The break, including Butler, started the final ascent of Mount Diablo with only about a minute lead on the chasers. Butler did not give up, however, despite having been in the break for the majority of the stage. Instead, he dug deep and put out his peak 30-minute power heading up Mount Diablo, fighting all the way to the line.
Mount Diablo climb
335 Average Watts
81 Average Cadence
Unfortunately, Butler’s effort was not enough to hold off the climbers and other GC contenders, but he still finished 28th on the stage, 2:17 behind winner Leopold Konig (NetApp-Endura).
Look for Butler and many of the other American pros that raced in California to compete in Chattanooga, Tennessee this coming weekend at the Volkswagen USA Cycling Professional Road & Time Trial National Championships. The intense racing they experienced in California will be an asset after a rest this week, which should allow their fitness and form to peak for an exciting nationals.
Editor’s note: Thanks to TrainingPeaks.com, we are looking at various riders’ power data from stages 5 and 7 of the Amgen Tour of California. Today, Shawn Heidgen, a USA Cycling certified coach, former professional cyclist, and Education Specialist at TrainingPeaks, recaps the data from the eight-day race. For more, follow Shawn on Twitter.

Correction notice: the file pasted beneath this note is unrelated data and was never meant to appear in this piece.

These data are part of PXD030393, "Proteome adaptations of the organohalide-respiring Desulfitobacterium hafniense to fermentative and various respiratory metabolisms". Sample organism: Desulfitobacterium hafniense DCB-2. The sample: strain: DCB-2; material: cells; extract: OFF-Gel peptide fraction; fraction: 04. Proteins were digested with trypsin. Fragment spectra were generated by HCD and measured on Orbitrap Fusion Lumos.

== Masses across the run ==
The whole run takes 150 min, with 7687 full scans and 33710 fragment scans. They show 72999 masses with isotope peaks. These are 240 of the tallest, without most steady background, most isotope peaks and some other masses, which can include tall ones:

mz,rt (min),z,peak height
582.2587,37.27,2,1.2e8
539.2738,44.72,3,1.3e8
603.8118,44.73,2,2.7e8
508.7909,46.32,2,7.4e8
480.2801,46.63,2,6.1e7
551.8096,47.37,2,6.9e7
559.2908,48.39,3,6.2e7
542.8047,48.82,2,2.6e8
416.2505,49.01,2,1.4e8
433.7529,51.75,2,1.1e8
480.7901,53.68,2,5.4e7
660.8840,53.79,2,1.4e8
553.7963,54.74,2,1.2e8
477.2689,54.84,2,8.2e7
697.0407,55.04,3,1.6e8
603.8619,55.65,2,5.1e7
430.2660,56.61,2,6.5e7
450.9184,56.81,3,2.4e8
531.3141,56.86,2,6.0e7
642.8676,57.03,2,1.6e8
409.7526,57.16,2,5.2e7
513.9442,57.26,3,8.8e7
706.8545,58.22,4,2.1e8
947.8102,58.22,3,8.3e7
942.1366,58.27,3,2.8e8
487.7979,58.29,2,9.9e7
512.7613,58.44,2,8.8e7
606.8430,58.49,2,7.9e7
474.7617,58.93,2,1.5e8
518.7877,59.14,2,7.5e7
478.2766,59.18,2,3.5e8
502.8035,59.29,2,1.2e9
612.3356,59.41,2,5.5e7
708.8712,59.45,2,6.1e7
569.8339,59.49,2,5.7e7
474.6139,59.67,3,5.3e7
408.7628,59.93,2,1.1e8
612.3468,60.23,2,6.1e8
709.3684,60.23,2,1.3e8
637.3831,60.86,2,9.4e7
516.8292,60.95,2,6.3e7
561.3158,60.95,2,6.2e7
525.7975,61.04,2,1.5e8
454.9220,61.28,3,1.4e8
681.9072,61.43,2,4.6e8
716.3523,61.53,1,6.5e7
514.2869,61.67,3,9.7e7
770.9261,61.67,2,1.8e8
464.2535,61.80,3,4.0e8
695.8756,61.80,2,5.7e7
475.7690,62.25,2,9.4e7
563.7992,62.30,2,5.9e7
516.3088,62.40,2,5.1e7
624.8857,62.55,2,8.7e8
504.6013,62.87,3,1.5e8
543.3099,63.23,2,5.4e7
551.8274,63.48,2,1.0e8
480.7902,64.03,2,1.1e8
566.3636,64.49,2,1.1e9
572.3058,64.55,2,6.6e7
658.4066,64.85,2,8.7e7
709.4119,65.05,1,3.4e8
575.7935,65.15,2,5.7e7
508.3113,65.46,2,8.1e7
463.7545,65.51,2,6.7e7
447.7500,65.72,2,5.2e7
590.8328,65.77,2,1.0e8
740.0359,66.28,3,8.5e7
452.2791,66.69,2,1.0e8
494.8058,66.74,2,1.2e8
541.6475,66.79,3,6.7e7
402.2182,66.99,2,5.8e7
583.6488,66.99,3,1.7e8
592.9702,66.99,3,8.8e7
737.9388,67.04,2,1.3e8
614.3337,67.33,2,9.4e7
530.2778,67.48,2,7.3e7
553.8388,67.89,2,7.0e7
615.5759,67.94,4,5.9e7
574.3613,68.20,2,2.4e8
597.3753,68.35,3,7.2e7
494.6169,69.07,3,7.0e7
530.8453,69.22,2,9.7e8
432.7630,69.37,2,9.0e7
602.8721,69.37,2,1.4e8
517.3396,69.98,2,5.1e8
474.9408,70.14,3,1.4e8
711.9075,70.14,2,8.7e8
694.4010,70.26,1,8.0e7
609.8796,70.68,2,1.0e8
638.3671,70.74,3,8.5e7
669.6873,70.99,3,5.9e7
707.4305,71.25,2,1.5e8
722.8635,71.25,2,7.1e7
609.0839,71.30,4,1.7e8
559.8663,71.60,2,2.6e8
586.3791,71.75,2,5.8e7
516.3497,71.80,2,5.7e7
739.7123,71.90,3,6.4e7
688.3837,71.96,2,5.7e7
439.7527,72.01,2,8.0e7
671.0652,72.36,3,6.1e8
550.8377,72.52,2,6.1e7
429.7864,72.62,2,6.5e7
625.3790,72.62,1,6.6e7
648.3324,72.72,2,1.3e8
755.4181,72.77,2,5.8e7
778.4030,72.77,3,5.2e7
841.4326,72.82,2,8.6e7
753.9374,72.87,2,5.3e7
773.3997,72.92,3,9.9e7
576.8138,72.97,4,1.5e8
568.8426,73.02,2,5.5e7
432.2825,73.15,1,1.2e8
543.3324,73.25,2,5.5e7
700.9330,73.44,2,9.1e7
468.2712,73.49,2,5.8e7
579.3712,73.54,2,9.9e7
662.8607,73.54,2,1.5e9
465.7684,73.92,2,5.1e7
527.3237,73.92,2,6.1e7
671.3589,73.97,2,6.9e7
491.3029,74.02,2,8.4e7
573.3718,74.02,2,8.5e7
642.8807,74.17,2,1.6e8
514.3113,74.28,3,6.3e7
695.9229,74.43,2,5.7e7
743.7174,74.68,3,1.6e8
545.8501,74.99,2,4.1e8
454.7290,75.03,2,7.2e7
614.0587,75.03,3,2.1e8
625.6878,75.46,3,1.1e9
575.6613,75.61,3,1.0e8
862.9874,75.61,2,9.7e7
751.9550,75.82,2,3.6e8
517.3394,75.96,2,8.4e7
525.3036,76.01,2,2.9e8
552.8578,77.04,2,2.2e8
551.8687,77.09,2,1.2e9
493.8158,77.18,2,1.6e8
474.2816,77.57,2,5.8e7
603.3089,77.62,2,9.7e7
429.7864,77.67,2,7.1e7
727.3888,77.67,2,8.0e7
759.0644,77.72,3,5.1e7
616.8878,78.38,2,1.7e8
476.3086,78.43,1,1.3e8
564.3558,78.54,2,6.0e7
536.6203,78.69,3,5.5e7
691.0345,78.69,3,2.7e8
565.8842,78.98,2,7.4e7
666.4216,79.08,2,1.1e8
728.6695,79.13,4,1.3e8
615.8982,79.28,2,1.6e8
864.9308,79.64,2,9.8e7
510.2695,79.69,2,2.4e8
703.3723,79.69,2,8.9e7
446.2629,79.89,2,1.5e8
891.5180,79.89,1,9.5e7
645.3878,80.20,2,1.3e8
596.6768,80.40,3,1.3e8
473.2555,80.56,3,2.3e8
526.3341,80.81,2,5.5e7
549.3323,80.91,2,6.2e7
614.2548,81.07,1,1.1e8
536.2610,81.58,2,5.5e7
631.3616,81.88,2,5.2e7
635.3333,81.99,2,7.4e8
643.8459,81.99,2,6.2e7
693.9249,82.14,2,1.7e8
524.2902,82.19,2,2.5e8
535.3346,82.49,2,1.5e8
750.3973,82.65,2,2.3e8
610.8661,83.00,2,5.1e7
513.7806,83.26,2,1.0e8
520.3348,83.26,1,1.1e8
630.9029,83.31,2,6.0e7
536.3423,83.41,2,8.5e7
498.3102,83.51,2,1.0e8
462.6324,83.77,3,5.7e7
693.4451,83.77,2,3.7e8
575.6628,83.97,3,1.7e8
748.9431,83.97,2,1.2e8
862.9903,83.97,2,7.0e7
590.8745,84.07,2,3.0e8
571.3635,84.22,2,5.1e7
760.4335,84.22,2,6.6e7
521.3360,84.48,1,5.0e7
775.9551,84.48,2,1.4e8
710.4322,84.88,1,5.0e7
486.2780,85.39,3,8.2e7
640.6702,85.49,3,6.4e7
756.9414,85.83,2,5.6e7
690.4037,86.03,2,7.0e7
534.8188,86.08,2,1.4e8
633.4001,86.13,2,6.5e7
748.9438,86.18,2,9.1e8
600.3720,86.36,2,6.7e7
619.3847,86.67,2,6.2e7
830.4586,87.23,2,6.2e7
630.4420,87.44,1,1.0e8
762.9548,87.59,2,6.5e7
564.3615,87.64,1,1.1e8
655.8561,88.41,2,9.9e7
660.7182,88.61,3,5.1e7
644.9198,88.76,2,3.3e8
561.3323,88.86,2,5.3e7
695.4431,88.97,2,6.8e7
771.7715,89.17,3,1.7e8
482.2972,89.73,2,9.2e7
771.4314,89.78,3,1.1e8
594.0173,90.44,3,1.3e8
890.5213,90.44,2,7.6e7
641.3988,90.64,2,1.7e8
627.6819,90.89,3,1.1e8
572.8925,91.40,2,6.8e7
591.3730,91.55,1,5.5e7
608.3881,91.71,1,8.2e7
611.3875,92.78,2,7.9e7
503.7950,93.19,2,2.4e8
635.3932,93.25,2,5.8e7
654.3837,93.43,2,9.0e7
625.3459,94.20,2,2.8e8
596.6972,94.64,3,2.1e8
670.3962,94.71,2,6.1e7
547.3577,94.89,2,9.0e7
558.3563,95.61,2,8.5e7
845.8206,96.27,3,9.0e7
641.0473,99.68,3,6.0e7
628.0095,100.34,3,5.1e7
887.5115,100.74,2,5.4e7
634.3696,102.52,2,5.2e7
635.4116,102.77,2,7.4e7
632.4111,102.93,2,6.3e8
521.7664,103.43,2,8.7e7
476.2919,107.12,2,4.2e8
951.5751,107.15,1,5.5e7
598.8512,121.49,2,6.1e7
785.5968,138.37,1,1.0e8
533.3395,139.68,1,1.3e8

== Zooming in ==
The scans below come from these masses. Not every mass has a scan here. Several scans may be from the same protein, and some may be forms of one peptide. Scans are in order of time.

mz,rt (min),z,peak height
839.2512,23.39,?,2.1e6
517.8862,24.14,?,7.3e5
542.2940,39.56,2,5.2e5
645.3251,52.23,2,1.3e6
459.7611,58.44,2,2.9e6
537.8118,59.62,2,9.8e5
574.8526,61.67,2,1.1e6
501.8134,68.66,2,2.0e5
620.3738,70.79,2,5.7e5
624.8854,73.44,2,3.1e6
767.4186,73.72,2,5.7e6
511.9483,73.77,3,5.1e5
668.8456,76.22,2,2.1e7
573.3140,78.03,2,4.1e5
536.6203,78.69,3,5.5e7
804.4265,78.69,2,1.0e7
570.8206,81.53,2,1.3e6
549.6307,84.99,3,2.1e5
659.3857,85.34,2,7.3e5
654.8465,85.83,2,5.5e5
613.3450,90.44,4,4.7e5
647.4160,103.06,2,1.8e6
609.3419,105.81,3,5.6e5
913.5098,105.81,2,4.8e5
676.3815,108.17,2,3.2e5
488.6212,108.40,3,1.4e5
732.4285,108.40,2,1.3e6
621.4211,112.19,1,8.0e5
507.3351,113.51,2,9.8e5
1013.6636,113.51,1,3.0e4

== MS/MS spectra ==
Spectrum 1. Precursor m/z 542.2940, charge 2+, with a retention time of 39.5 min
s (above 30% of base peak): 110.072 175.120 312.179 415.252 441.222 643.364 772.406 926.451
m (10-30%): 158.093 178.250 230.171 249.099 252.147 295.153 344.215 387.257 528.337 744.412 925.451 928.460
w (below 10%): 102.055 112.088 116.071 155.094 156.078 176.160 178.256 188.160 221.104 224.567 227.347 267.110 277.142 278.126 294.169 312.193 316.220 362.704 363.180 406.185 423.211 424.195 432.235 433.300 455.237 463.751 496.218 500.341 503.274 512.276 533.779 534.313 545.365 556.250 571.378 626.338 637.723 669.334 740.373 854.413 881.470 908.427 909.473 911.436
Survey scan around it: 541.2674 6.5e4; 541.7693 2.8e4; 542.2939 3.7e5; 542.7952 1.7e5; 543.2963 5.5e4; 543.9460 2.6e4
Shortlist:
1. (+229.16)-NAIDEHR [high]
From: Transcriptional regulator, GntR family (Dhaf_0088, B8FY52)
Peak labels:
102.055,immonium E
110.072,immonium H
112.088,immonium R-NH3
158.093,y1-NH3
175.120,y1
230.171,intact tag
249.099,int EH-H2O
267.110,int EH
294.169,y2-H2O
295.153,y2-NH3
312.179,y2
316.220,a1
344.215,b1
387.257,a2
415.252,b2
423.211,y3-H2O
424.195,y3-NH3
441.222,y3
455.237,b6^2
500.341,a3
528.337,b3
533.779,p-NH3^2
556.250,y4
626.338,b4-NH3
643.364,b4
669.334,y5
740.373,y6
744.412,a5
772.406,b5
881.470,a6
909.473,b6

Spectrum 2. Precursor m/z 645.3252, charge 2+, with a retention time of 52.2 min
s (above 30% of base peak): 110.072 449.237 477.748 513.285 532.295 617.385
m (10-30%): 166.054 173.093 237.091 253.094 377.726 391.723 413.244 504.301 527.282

VICENZA, Italy (AFP) — Wintry weather in the Italian Dolomites could force changes to the route of the final two mountain stages of the Giro d’Italia, according to organizers on Wednesday.
Concerns over the conditions expected on Friday’s 19th stage from Ponte di Legno to Val Martello, which will go through the Gavia and Stelvio mountain passes, were raised last week due to the unseasonably cold weather in the high mountains.
At 2,758 meters in altitude, the Stelvio is the highest point of this year’s race, which Italian Vincenzo Nibali (Astana) is currently leading with a 1:26 advantage over Australian Cadel Evans (BMC Racing).
Organizers said the road over the Stelvio was clear and could be raced, but the climb and descent could be hit by severe weather.
Saturday’s 20th stage, the final day in the mountains, begins in Silandro and takes in four mountain passes with altitudes over 1,700 meters, before finishing at the legendary Trois Cimes de Lavaredo (2,304 meters).
According to Gazzetta dello Sport, whose parent company RCS organizes the race, the temperature could fall to as low as minus 14 degrees Celsius on Friday.
Organizers said they are “studying all possible routes” with a view to making last minute changes if necessary.”